New VIdeo: Tia Gostelow Releases a Swooning and Heartfelt Ode to Love

With the release of 2018’s full-length debut album Thick Skin, Mackay, Australia-born, Brisbane-based singer/songwriter Tia Gostelow exploded into the national and international scenes. Thick Skin featured smash hit album single “Strangers,” which was certified Gold after amassing over 12 million Spotify streams. And as a result of “Strangers” commercial success, Gostelow’s full-length debut landed a Triple J album feature, a Queensland Music Award for Album Of The Year, opening slots for Ball Park Music, Frightened Rabbit, The Rubens and Gomez and sets at Falls Festival and SXSW. Thick Skin also landed a Triple J album feature, which may have led to her appearing on the station’s covers series Like A Version.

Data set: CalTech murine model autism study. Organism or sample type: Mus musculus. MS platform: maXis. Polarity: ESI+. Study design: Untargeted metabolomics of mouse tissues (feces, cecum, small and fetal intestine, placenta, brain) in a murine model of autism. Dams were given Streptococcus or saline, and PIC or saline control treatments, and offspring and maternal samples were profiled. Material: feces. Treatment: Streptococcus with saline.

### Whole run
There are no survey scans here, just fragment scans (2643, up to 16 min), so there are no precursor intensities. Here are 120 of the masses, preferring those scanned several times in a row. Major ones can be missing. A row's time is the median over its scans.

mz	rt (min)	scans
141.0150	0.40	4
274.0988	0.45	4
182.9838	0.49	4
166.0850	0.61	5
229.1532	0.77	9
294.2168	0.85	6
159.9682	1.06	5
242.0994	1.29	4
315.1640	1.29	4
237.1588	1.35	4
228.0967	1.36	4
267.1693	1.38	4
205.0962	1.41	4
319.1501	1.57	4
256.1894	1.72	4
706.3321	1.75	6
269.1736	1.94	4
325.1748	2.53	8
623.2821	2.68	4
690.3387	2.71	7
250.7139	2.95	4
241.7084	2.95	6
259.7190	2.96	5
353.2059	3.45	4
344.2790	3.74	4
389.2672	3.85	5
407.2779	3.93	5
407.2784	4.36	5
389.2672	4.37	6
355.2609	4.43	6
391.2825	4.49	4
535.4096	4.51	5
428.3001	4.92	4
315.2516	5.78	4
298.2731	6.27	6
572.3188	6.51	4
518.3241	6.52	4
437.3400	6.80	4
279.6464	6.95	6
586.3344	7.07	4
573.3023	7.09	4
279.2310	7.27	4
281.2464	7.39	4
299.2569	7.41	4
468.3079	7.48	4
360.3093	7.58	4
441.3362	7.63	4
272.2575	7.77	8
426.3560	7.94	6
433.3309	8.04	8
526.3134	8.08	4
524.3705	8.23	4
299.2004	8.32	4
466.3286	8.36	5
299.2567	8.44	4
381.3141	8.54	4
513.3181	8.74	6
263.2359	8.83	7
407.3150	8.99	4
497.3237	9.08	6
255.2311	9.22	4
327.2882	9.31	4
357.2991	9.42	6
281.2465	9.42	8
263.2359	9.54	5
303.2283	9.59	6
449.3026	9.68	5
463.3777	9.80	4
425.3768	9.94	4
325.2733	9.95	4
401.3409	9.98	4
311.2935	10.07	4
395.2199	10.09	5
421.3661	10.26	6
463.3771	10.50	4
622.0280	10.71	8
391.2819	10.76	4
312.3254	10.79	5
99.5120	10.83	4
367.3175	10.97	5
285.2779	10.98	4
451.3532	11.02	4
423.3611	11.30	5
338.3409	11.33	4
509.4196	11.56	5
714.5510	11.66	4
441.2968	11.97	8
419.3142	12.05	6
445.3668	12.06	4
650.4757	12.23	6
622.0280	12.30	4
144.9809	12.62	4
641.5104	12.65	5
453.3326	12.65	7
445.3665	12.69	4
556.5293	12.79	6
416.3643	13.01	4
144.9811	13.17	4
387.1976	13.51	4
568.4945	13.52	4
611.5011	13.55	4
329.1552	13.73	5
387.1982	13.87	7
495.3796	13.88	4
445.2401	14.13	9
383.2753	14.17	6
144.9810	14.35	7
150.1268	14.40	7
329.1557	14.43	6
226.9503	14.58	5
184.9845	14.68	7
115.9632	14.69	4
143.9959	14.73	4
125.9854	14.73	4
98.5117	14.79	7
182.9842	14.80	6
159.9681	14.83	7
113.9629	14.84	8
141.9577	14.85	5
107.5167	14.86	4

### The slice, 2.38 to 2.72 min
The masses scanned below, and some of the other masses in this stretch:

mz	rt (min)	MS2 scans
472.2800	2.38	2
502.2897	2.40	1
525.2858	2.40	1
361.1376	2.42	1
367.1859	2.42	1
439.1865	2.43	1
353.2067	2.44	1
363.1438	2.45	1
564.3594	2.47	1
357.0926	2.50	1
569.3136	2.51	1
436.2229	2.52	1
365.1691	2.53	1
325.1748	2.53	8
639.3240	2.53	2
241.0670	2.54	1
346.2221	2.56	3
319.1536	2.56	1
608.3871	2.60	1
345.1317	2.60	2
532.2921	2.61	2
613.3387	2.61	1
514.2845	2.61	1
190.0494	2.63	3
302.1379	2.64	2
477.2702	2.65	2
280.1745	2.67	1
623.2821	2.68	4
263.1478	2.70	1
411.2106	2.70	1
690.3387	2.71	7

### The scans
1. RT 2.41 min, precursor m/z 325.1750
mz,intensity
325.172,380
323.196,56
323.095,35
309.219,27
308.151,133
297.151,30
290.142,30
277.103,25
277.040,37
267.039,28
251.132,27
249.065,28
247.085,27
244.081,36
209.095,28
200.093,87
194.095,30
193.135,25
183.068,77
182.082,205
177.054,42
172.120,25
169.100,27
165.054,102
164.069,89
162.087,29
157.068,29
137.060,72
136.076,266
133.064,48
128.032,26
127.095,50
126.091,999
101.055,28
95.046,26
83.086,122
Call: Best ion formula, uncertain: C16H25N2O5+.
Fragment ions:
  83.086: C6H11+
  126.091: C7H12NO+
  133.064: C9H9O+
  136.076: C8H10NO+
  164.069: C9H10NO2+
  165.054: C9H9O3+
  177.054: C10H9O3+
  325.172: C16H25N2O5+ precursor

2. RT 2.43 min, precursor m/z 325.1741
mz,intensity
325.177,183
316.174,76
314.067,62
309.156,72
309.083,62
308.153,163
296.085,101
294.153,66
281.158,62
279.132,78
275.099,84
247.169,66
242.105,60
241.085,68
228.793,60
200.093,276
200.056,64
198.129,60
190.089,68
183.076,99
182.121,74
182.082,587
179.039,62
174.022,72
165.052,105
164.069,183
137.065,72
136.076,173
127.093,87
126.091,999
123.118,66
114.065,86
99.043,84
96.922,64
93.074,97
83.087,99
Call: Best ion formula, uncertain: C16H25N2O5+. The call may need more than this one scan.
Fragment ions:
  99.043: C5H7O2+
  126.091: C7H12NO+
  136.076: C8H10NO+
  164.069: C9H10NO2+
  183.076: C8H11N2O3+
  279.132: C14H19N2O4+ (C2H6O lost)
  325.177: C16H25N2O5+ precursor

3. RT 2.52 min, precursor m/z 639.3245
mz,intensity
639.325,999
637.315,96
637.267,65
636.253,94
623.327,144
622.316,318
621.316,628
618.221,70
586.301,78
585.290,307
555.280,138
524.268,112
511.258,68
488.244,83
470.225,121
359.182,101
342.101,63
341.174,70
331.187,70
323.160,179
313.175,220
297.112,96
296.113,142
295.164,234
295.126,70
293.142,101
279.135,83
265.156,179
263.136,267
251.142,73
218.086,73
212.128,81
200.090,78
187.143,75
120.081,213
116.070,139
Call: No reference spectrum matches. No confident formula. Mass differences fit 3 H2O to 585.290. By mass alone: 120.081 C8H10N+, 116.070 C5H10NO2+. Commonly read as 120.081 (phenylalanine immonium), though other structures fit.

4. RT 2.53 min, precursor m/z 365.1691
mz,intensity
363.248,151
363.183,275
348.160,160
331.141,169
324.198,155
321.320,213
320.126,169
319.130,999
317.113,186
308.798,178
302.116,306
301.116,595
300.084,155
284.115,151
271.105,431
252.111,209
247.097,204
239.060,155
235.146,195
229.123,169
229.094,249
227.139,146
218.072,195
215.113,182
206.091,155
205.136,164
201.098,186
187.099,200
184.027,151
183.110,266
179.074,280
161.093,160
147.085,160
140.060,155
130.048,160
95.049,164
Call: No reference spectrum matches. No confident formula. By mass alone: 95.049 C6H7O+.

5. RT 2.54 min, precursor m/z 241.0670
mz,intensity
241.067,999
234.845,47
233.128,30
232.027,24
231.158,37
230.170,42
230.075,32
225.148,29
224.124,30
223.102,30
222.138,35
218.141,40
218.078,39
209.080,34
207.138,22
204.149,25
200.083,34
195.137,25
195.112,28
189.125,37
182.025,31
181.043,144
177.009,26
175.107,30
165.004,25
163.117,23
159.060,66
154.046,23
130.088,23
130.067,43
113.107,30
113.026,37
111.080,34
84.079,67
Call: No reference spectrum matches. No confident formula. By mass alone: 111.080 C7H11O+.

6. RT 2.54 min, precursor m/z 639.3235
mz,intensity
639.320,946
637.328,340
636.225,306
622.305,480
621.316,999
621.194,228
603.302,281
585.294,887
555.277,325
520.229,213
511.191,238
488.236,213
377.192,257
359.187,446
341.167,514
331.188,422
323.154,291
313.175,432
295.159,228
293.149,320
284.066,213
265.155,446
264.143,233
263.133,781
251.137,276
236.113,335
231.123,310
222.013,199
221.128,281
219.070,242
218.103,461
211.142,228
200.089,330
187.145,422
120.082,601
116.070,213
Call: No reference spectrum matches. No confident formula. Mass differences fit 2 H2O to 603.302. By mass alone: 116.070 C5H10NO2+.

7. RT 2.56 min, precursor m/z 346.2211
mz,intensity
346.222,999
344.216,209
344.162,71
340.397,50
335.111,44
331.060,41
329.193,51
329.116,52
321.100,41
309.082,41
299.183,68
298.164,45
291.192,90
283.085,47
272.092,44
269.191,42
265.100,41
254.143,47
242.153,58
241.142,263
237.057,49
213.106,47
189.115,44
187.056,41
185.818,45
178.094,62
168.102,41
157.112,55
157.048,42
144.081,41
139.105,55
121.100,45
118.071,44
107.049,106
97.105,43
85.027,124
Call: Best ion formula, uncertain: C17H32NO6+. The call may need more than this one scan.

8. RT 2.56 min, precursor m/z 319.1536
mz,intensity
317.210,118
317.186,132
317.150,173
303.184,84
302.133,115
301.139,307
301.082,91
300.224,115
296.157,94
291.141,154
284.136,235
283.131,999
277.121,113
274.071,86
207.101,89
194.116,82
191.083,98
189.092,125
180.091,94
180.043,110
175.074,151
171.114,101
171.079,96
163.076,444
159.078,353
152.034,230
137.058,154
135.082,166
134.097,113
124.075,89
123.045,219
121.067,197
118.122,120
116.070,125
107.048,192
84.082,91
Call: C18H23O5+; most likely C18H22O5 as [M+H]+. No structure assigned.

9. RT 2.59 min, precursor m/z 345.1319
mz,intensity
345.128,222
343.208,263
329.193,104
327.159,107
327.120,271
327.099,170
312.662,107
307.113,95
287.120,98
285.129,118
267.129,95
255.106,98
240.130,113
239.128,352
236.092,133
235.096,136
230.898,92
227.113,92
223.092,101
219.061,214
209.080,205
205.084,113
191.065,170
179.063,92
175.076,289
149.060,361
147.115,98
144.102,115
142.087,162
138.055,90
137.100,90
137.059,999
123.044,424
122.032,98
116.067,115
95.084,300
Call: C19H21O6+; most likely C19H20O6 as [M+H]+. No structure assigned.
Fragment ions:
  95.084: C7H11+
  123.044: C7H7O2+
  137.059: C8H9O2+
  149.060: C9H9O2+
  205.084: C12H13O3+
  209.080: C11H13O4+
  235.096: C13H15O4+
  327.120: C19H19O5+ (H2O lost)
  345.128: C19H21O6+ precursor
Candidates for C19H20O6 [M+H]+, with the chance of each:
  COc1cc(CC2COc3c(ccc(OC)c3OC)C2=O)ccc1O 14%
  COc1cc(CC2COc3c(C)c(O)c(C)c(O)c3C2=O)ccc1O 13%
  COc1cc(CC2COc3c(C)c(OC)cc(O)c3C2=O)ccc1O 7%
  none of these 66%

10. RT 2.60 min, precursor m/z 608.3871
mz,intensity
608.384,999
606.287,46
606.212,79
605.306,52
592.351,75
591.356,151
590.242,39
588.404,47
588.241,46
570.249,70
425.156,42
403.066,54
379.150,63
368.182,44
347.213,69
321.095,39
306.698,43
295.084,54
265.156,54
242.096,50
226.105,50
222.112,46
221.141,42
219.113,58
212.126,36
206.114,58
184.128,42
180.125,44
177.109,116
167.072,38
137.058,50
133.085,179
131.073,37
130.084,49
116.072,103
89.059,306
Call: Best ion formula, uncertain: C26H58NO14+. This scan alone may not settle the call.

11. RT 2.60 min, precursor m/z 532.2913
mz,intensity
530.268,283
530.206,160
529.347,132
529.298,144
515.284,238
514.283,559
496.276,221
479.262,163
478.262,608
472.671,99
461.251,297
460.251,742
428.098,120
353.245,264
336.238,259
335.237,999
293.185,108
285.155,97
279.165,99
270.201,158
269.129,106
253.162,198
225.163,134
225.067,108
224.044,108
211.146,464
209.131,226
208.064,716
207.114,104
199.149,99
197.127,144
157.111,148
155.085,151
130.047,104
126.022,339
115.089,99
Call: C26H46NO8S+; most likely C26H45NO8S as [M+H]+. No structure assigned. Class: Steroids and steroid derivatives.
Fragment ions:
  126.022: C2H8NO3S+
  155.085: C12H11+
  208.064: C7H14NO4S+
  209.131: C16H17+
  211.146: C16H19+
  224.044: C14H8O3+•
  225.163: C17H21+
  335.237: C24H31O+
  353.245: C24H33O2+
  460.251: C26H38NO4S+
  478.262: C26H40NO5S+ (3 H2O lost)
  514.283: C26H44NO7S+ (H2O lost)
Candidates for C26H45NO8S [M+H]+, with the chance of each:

Gostelow went on her first national headlining tour back in 2019. which she followed up with tours across the States, the UK and European Union. While on tour, the rising Aussie artist started work on her sophomore album, last year’s Oscar Dawson-produced Chrysalis. Chrysalis is a bold and decided change in sonic direction that sees Gostelow moving away from the guitar-based indie rock and folk sound her breakthrough full-length debut and crafting 11 songs of lush, 80s inspired, danceable yet thoughtful synth-based pop.